Monday, 17 June 2013

Oatbake with Rhubarb

This summer dessert is based on this recipe from The Nordic Bakery Cookbook, a collection of the favourite recipes from the Nordic Bakery in London. The original recipe used blueberries and raspberries, which aren't quite in season yet, but I used rhubarb chopped into small pieces plus a little extra sugar with the fruit. Not only did this enable me to use fruit from my own garden, but it also meant I could enter the dessert into this month's AlphaBakes challenge, which uses the letter R.

The cake is made by the unusual method of soaking oats in hot milk before mixing them into a cake batter. This is something I've only seen before in Dan Lepard's recipes, but perhaps Scandinavia is where he got his inspiration. The result is a dense, moist, not too sweet loaf which is definitely more suitable as a dessert than as a tea-time cake. We ate it with vanilla pouring yogurt, which is the nearest my husband will come to eating custard, but cream would be a good choice too.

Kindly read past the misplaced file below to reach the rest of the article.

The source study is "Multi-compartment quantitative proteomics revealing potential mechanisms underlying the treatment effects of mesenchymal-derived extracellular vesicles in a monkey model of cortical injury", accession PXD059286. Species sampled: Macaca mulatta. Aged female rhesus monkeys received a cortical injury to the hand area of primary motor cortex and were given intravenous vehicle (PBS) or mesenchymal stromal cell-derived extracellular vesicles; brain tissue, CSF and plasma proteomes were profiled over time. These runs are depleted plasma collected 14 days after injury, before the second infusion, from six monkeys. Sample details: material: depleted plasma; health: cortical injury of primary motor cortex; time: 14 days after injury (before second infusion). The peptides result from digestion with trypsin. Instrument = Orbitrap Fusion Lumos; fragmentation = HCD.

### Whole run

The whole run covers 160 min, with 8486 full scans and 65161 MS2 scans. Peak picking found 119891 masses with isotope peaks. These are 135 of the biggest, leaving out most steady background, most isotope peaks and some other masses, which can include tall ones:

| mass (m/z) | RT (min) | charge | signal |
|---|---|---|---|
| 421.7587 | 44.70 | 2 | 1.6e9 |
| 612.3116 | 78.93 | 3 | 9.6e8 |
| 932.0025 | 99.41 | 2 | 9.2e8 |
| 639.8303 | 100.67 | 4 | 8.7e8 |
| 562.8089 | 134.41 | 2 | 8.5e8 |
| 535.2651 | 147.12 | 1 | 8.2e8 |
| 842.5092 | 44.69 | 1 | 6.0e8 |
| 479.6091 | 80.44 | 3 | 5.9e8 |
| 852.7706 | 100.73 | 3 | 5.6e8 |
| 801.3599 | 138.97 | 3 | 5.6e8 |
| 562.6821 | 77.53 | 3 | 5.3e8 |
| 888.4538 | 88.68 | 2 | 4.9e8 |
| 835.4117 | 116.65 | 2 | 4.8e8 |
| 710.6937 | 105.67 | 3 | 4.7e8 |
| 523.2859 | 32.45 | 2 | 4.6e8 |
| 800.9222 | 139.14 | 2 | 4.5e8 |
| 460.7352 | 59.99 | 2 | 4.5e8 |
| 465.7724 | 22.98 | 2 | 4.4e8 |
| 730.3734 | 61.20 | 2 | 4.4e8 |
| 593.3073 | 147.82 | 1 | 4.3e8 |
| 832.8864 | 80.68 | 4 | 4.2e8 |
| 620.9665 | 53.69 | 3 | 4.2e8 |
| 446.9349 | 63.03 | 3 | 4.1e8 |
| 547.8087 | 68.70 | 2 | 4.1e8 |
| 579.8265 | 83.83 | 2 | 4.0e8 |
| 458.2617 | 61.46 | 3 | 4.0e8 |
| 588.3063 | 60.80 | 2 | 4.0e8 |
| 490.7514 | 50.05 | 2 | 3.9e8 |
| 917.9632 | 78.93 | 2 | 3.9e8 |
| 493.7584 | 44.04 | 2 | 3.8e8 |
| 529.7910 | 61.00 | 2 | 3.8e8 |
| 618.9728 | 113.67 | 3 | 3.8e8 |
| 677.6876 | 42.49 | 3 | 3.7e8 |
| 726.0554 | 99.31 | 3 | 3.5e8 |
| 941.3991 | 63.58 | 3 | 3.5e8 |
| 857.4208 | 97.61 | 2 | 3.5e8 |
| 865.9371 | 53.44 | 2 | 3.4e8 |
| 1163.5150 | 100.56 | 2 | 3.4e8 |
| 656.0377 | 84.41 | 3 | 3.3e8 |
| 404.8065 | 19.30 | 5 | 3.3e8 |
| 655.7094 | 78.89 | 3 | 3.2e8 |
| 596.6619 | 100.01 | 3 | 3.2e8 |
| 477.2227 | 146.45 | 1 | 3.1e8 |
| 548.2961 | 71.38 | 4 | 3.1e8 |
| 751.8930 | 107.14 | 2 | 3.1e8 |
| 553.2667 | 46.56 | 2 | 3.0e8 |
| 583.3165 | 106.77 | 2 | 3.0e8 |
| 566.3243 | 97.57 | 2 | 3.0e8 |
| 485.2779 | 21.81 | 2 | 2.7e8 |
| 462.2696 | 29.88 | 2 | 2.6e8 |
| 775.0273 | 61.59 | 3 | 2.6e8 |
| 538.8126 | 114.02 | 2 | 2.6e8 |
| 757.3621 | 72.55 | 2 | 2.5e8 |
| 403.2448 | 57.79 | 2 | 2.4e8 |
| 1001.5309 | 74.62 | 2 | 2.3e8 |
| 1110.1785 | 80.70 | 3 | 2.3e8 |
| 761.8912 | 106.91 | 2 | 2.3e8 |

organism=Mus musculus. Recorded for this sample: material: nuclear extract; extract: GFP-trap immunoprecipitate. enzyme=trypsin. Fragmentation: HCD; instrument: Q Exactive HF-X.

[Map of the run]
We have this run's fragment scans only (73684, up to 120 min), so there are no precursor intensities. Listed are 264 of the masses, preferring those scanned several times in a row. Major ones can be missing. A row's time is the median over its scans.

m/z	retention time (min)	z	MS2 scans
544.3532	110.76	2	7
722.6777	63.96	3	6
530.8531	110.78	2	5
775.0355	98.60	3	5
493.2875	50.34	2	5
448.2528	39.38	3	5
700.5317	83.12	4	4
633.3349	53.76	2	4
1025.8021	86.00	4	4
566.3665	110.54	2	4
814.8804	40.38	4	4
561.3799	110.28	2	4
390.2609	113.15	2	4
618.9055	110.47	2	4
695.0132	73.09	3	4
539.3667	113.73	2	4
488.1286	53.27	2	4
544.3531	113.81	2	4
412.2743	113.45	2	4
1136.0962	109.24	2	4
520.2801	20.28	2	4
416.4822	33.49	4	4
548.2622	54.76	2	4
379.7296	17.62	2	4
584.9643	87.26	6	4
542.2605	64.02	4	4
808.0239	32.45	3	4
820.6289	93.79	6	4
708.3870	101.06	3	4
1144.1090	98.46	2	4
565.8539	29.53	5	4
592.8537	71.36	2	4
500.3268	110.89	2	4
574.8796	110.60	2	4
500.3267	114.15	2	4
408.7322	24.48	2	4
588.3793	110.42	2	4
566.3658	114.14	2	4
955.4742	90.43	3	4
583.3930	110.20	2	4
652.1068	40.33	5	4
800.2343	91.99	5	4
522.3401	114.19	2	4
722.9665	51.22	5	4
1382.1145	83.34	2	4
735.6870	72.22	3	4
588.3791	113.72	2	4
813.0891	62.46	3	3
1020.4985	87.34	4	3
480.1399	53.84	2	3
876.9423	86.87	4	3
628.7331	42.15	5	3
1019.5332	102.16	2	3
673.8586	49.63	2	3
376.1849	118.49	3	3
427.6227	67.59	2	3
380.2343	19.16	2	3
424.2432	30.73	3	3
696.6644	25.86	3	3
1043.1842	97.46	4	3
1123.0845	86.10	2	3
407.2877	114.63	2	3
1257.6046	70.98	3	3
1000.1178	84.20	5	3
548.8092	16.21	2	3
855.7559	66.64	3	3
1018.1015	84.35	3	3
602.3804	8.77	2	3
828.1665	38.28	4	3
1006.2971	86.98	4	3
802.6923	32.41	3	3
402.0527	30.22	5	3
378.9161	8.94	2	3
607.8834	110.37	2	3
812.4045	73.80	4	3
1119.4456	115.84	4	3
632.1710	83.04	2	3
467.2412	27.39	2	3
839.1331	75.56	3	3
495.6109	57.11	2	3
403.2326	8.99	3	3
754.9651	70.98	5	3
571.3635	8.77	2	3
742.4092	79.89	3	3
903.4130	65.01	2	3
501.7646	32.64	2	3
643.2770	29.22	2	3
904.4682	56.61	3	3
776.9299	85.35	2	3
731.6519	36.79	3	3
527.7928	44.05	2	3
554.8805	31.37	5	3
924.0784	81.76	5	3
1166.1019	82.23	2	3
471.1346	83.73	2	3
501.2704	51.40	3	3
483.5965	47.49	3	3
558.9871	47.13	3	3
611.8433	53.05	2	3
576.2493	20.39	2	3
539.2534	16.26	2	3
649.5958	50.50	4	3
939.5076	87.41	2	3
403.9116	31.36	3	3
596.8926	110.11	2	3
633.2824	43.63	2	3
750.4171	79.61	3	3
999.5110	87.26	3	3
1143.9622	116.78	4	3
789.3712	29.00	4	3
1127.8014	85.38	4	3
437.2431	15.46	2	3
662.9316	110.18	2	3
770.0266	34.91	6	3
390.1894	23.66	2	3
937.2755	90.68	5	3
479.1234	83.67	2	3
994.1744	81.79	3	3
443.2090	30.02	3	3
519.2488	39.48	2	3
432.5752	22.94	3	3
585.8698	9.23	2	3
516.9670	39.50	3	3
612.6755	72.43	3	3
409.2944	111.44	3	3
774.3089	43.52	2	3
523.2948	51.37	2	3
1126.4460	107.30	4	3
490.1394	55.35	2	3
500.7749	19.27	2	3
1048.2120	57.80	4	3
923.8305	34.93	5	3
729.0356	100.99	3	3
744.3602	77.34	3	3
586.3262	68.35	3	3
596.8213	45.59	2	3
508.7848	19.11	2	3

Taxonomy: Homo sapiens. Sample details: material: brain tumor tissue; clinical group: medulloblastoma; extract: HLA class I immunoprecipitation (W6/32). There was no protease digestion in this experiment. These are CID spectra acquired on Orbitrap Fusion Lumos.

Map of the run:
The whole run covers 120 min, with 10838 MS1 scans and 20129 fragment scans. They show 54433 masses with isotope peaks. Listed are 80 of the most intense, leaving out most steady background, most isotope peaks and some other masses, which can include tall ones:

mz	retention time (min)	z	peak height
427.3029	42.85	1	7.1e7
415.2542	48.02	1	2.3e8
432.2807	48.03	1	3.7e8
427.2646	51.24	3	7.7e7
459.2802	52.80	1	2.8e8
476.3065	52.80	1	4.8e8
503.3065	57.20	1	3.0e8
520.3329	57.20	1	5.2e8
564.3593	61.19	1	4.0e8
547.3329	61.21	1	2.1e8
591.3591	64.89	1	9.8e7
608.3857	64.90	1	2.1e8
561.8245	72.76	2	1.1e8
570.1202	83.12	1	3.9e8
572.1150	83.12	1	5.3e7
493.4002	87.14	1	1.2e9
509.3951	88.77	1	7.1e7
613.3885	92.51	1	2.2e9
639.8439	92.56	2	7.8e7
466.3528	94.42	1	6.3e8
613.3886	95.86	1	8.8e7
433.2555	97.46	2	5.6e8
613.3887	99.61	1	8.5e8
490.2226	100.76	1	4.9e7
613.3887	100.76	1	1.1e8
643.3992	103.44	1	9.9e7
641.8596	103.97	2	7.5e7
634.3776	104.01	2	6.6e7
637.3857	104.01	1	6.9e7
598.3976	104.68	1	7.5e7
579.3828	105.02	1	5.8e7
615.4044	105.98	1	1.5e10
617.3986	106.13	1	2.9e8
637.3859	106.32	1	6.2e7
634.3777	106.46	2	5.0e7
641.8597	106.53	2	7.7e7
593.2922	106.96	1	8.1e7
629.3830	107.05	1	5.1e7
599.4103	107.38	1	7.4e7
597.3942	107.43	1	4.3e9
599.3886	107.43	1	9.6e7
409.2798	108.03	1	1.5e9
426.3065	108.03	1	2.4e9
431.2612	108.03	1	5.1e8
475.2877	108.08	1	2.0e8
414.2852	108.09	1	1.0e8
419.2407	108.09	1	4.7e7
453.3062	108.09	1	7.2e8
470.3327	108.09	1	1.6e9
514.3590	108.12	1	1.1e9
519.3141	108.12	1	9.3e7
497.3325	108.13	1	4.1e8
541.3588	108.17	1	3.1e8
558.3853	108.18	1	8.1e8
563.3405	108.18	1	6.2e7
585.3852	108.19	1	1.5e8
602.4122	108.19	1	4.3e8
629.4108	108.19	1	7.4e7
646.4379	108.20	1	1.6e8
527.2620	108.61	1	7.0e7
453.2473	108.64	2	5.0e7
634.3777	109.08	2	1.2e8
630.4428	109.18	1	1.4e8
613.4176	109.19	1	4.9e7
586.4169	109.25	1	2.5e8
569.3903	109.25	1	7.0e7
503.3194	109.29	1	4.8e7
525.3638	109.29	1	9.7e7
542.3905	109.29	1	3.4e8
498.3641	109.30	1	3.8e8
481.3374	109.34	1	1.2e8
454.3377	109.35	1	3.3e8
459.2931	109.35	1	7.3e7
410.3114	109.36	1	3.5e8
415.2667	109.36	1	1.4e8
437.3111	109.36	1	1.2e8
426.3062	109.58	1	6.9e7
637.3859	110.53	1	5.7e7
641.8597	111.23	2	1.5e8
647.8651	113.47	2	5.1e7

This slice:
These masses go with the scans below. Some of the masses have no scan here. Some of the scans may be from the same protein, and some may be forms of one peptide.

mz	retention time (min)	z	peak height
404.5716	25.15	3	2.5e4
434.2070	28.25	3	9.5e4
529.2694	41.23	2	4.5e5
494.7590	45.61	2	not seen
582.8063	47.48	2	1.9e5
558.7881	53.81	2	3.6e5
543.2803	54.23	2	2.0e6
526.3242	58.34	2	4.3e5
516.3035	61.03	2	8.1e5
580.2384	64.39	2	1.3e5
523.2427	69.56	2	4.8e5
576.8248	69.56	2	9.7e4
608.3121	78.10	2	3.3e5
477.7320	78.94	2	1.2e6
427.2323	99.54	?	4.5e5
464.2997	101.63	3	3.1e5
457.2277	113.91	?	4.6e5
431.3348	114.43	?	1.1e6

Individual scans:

This dessert was quick and easy to make, economical and reasonably healthy, as the oats and milk lowered the sugar and fat ratio of the batter - I can see this being made frequently using different seasonal fruit.

AlphaBakes is a monthly baking challenge co-hosted by Ros from The More Than Occasional Baker and Caroline from Caroline Makes. The name is self explanatory - to bake something using a randomly chosen letter as part of the name or a main ingredient - but more information, and the rules for entry, can be found here. Ros, as this month's host, will be posting a roundup for the letter R at the end of the month.


Unknown said...

that looks absolutely glorious... love the way the rhubarb leaks down into the cakey mixture... glorious!

Baking Addict said...

I agree that it's a totally glorious bake. I am intrigued by the idea of soaking oats in hot milk and will have to give that a go myself! Thanks for entering AlphaBakes.

Caroline said...

I love the look of all that rhubarb on the top. I made this ages ago and couldn't get on with it because it was so moist that I couldn't convince myself that it was actually baked through. I think using it as a dessert is a really good idea.

Suelle said...

Although I liked this cake, Caroline, the rest of the family thought it was too dense and moist, and gave it the thumbs down.